Counting Words and Milestones

500 Words Challenge logo
500 Words Challenge logo

The second day of the New Year, and here I am, churning out words, mainly because I joined Jeff Goins’ 500 Words a Day Challenge for the month of January. What was I thinking? I’m already a day behind!

I’m late for a couple of reasons:

1. I didn’t know about and sign on for this challenge until last night.

2. I took my fourteen-year-old grandson out to lunch, and we did some post-Christmas shopping (he had a gift card to use), and then I dropped him off for his hitting lesson (he’s a baseball player). I had a great time. I think he did, too.

This child (dare I still call him that?) isn’t a stereotypical adolescent.

We talked. A lot.

We talked about cars. And driving, the next big milestone for him, I suppose. On the way to lunch, we passed a very old Ford Explorer parked on the side of the road not far from his house, and I kidded him, said we could probably buy that for a song and save it for when he drives.

We talked football, both college and pro. I learned that he feels bad for Eli Manning because Eli’s having a bad year.

We talked about dogs: about how great his is, and how he thinks I need one, and what kind to get.

We talked about the city where I live (he lives out in the country, sort of) and what it needs in terms of development. Very sophisticated conversation.

And then we talked family. He asked questions about what his dad was like at fourteen. “Was my dad this tall? Was he thin? What did he like to do?” I learned that he likes our big, chaotic family gatherings on holidays. He enjoys his cousins and would like to know them better. We talked about how, as they all get older, they’ll grow into a different kind of relationship. They’ll be more than cousins; they’ll be friends.

What he doesn’t realize is how quickly that time will come. He’ll be driving before we know it. Having lunch with his grandmother probably won’t be cool then. But he promised me a date in a couple of years—when he’ll be the one to pick me up and take me out to lunch.

All in all, it was a fine afternoon, a great way to start the new year. Time spent that I won’t soon forget. I hope he won’t, either.


Grandsons in action
Grandsons / Gerry Wilson

They grow up, you see, these children and grandchildren. My sons aren’t children anymore, except in my head and heart. I hear their small voices still, calling out in the night. I hear their laughter. I hear their noisy, rowdy selves thundering down the stairs and running through the house and slamming out the back door. I hear their dueling stereos playing across the hall from each other. Now they tower over me. They wrap me in their arms with big bear hugs and kiss my cheek or the top of my head. It seems to me  they hold on a little longer this year than last, maybe because they’re old enough now to know that time goes all too fast.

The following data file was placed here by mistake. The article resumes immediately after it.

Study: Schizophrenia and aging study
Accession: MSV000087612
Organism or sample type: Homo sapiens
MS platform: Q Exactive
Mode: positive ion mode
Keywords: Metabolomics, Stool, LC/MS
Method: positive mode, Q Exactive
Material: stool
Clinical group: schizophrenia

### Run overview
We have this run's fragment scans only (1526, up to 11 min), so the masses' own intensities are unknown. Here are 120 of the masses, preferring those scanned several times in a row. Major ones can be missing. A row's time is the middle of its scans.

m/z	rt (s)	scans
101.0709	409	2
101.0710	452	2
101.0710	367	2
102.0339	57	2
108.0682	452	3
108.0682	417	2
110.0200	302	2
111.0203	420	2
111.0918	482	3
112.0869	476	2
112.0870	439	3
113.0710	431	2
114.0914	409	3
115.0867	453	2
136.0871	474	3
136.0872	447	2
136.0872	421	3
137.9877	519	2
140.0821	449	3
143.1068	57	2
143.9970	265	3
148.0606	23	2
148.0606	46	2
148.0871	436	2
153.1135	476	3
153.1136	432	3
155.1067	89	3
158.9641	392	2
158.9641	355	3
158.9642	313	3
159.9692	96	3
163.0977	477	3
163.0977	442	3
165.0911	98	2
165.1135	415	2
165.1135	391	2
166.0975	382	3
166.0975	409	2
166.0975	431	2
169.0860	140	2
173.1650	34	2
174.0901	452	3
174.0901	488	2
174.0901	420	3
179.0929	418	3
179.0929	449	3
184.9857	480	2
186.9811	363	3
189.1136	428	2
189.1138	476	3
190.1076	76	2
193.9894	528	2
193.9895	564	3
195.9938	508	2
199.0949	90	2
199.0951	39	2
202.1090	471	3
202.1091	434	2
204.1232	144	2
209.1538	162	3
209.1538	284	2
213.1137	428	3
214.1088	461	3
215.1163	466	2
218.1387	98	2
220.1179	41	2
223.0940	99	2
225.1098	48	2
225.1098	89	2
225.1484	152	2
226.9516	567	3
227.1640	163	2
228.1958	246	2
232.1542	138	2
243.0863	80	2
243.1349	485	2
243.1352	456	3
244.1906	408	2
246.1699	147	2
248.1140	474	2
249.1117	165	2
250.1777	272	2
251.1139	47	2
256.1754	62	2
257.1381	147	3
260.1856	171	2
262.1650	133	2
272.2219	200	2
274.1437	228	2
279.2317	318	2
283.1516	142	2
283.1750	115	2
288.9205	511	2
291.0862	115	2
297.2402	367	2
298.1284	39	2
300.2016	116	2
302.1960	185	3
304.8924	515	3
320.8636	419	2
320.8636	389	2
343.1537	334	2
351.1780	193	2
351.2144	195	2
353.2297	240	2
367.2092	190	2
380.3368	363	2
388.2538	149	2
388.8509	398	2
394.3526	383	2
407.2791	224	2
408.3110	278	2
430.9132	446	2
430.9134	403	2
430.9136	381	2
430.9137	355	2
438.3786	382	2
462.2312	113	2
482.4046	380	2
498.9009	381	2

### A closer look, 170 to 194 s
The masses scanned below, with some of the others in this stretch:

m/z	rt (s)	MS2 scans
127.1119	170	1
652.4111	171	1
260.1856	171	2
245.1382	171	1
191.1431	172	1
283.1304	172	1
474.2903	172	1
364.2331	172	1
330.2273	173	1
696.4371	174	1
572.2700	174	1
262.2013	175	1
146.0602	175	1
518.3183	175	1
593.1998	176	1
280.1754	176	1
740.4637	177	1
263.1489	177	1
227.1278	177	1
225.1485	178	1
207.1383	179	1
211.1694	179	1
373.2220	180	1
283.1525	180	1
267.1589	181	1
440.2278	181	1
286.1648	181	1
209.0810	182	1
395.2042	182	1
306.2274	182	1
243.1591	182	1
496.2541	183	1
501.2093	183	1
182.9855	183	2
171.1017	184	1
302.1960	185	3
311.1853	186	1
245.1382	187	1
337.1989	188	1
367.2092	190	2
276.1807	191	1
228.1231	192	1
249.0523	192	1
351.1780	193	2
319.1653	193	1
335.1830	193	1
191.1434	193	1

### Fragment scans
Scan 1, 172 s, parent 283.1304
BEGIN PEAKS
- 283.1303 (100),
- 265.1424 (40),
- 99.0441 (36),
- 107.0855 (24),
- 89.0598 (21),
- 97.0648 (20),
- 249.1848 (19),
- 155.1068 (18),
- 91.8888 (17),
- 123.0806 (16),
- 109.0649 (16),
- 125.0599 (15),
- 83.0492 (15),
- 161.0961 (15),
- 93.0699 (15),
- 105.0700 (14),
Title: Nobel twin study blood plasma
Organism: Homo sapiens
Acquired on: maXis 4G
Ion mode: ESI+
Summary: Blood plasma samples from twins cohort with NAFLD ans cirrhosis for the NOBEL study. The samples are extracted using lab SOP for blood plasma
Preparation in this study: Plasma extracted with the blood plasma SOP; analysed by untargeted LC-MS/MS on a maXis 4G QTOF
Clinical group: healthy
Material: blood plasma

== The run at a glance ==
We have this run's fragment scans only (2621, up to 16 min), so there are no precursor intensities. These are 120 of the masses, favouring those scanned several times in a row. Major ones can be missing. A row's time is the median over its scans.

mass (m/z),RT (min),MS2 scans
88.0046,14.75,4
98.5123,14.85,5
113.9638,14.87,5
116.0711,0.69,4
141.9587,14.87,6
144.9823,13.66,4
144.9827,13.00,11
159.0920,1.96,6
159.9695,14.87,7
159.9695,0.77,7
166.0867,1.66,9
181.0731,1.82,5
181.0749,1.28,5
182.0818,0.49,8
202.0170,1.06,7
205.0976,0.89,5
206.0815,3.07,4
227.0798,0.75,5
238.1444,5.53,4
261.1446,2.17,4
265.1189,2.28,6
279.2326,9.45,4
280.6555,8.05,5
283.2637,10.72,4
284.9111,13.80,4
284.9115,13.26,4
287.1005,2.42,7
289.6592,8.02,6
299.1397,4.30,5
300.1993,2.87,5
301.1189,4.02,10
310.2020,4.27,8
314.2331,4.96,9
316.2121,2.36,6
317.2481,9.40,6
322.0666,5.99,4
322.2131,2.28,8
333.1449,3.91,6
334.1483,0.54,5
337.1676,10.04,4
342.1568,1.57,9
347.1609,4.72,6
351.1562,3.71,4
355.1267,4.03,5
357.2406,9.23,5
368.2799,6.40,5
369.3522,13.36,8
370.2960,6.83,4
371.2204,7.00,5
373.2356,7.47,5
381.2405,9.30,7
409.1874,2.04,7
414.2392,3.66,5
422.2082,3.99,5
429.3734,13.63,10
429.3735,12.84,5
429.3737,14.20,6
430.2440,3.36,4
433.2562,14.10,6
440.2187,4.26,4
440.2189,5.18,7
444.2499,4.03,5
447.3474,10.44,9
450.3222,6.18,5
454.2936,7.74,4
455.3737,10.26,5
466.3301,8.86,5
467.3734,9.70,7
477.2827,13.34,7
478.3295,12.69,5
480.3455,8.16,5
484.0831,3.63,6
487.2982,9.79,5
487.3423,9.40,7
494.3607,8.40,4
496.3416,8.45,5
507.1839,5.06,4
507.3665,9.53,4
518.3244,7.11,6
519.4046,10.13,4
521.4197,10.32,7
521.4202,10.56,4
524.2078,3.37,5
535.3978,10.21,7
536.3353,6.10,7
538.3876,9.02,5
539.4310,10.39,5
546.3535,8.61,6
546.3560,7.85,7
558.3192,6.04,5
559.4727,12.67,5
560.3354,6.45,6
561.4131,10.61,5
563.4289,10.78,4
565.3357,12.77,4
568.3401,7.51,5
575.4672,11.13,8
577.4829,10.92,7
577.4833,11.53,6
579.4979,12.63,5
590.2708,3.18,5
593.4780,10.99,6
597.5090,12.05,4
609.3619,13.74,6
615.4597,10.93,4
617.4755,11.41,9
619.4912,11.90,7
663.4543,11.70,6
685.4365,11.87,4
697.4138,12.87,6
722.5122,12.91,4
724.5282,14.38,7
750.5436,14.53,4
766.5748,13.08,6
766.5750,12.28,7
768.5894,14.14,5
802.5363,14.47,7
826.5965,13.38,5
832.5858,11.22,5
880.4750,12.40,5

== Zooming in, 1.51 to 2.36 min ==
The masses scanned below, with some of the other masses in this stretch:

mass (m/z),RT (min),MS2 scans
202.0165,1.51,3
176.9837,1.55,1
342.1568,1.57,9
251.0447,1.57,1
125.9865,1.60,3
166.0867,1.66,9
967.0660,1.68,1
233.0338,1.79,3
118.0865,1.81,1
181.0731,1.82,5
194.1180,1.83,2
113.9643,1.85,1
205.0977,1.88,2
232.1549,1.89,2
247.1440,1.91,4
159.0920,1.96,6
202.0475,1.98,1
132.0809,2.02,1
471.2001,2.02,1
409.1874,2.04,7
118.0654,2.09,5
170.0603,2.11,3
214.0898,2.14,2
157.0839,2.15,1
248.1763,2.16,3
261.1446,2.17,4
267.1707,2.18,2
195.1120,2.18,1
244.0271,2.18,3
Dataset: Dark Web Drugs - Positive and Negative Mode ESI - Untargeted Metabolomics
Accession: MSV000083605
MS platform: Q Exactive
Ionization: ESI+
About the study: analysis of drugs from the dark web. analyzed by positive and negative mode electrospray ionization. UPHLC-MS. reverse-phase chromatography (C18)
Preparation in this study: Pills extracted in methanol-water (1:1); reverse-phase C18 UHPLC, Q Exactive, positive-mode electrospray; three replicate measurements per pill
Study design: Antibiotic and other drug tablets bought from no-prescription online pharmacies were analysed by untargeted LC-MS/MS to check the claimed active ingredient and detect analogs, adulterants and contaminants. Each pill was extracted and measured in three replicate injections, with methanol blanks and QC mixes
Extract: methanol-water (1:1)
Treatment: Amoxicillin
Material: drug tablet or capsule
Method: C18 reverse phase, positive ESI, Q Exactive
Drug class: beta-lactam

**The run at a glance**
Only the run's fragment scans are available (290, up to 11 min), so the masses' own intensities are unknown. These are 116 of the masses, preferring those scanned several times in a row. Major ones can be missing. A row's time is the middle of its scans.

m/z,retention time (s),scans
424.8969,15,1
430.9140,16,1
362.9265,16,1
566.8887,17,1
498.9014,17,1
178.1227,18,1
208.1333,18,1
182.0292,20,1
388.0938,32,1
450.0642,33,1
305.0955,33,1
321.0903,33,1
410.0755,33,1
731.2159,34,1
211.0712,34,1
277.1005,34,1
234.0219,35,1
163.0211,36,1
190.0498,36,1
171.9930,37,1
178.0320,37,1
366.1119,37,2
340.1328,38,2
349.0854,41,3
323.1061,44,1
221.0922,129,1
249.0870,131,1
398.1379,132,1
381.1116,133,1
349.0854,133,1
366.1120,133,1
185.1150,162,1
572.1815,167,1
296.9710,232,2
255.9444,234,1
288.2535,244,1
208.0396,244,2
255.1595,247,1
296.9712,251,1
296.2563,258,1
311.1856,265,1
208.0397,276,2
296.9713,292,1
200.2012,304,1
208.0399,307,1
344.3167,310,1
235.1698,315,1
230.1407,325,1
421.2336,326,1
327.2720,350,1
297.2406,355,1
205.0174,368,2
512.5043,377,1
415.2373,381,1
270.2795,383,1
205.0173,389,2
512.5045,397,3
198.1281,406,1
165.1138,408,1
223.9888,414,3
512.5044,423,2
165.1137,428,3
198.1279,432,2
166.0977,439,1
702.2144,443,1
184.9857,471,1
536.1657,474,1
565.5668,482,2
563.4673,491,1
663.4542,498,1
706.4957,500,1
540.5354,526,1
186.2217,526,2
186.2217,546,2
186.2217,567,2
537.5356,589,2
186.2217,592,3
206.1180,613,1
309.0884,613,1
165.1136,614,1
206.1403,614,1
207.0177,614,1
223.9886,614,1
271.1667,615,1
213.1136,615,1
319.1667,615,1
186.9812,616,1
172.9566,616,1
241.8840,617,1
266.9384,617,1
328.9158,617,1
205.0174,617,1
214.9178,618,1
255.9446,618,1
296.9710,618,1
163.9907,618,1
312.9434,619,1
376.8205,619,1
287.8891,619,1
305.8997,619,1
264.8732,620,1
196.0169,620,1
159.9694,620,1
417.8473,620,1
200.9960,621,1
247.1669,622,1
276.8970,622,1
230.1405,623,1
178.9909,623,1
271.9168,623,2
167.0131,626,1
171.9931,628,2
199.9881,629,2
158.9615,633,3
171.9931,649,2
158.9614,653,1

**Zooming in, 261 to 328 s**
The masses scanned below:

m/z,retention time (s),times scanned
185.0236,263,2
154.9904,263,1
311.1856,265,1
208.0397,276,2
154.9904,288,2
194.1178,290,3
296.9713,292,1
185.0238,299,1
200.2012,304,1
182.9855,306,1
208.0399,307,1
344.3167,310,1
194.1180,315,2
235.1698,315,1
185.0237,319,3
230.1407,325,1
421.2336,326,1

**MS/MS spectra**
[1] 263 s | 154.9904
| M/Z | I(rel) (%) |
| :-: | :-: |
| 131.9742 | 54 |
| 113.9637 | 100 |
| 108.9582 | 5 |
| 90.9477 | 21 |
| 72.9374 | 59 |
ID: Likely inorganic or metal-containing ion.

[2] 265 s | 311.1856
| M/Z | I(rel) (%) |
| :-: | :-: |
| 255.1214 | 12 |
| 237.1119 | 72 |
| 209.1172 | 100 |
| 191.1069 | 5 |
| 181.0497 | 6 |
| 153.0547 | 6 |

The same is true of grandchildren. Mine range in age from four months to seventeen years (four teenagers)! They’re all beautiful/handsome, smart, loving, and kind. My husband and I have devoted two door facings to keeping up with their growth. This grandson had me check his height again today. There’s a bit of competition going on with his cousin who’s two years older. This one wants to outstrip the other in the height department, and he just might do it. Give him a couple of years. Give him a blink of time.

Growing up is the natural course of things; it’s what children are supposed to do; it’s what we want for them. Yet it goes too fast.

So this little piece that has now grown well beyond the 500-word target for today is a tribute to “my kids,” grown and otherwise, who make me proud. It’s also a nod to good times and to making good memories.

Because memories are important. Memories last.

My challenge to you: Recall a meaningful conversation or a rare, shared moment. What made it memorable?

Worthy Words: A Peculiar Crossroads

The writer operates at a peculiar crossroads where time and place and eternity somehow meet. His problem is to find that location. 

Flannery O’Connor (1925–1964), Mystery and Manners, part 2 (1969).

Image courtesy of samurai /

How profound is this concept, and how true? 

Flannery O’Connor is one of my favorite writers. A master of the short story, she is famous for blending the gritty and the mysterious into as motley a crew of characters as you’ll ever hope to meet.

If you’ve never read her work, I encourage you to sample her stories. Here’s a link to “A Good Man Is Hard to Find,” which is often anthologized.

Have you experienced moments in your own writing where—somehow—the real and the mysterious come together? Tell me about it in a comment!

Sunday Wordle: June 17

Here are the words from Wordle 61 at The Sunday Whirl: blend, latch, chest, current, draft, string, crack, spare, temper, refrain, racket, trace, strike.

These words seemed to want to be a poem. Here’s a draft:


Outside, the air’s a rare blend of jasmine

and wood smoke from the grill. My chest hurts

from hunching over the computer too long,

this draft a muddle of temper, a racket of voices.


I need something spare: a bare room, silence,

a crack in the face of time. There’s too much noise

in here; it drags me down its racing current.

I wait for the clock to strike the ending.


Where’s the latch and string when I need it,

a simple exit where not a trace of sense

remains: not jasmine, not smoke, not even this

refrain of words, scrabbling to be heard.

cane chair in sunlight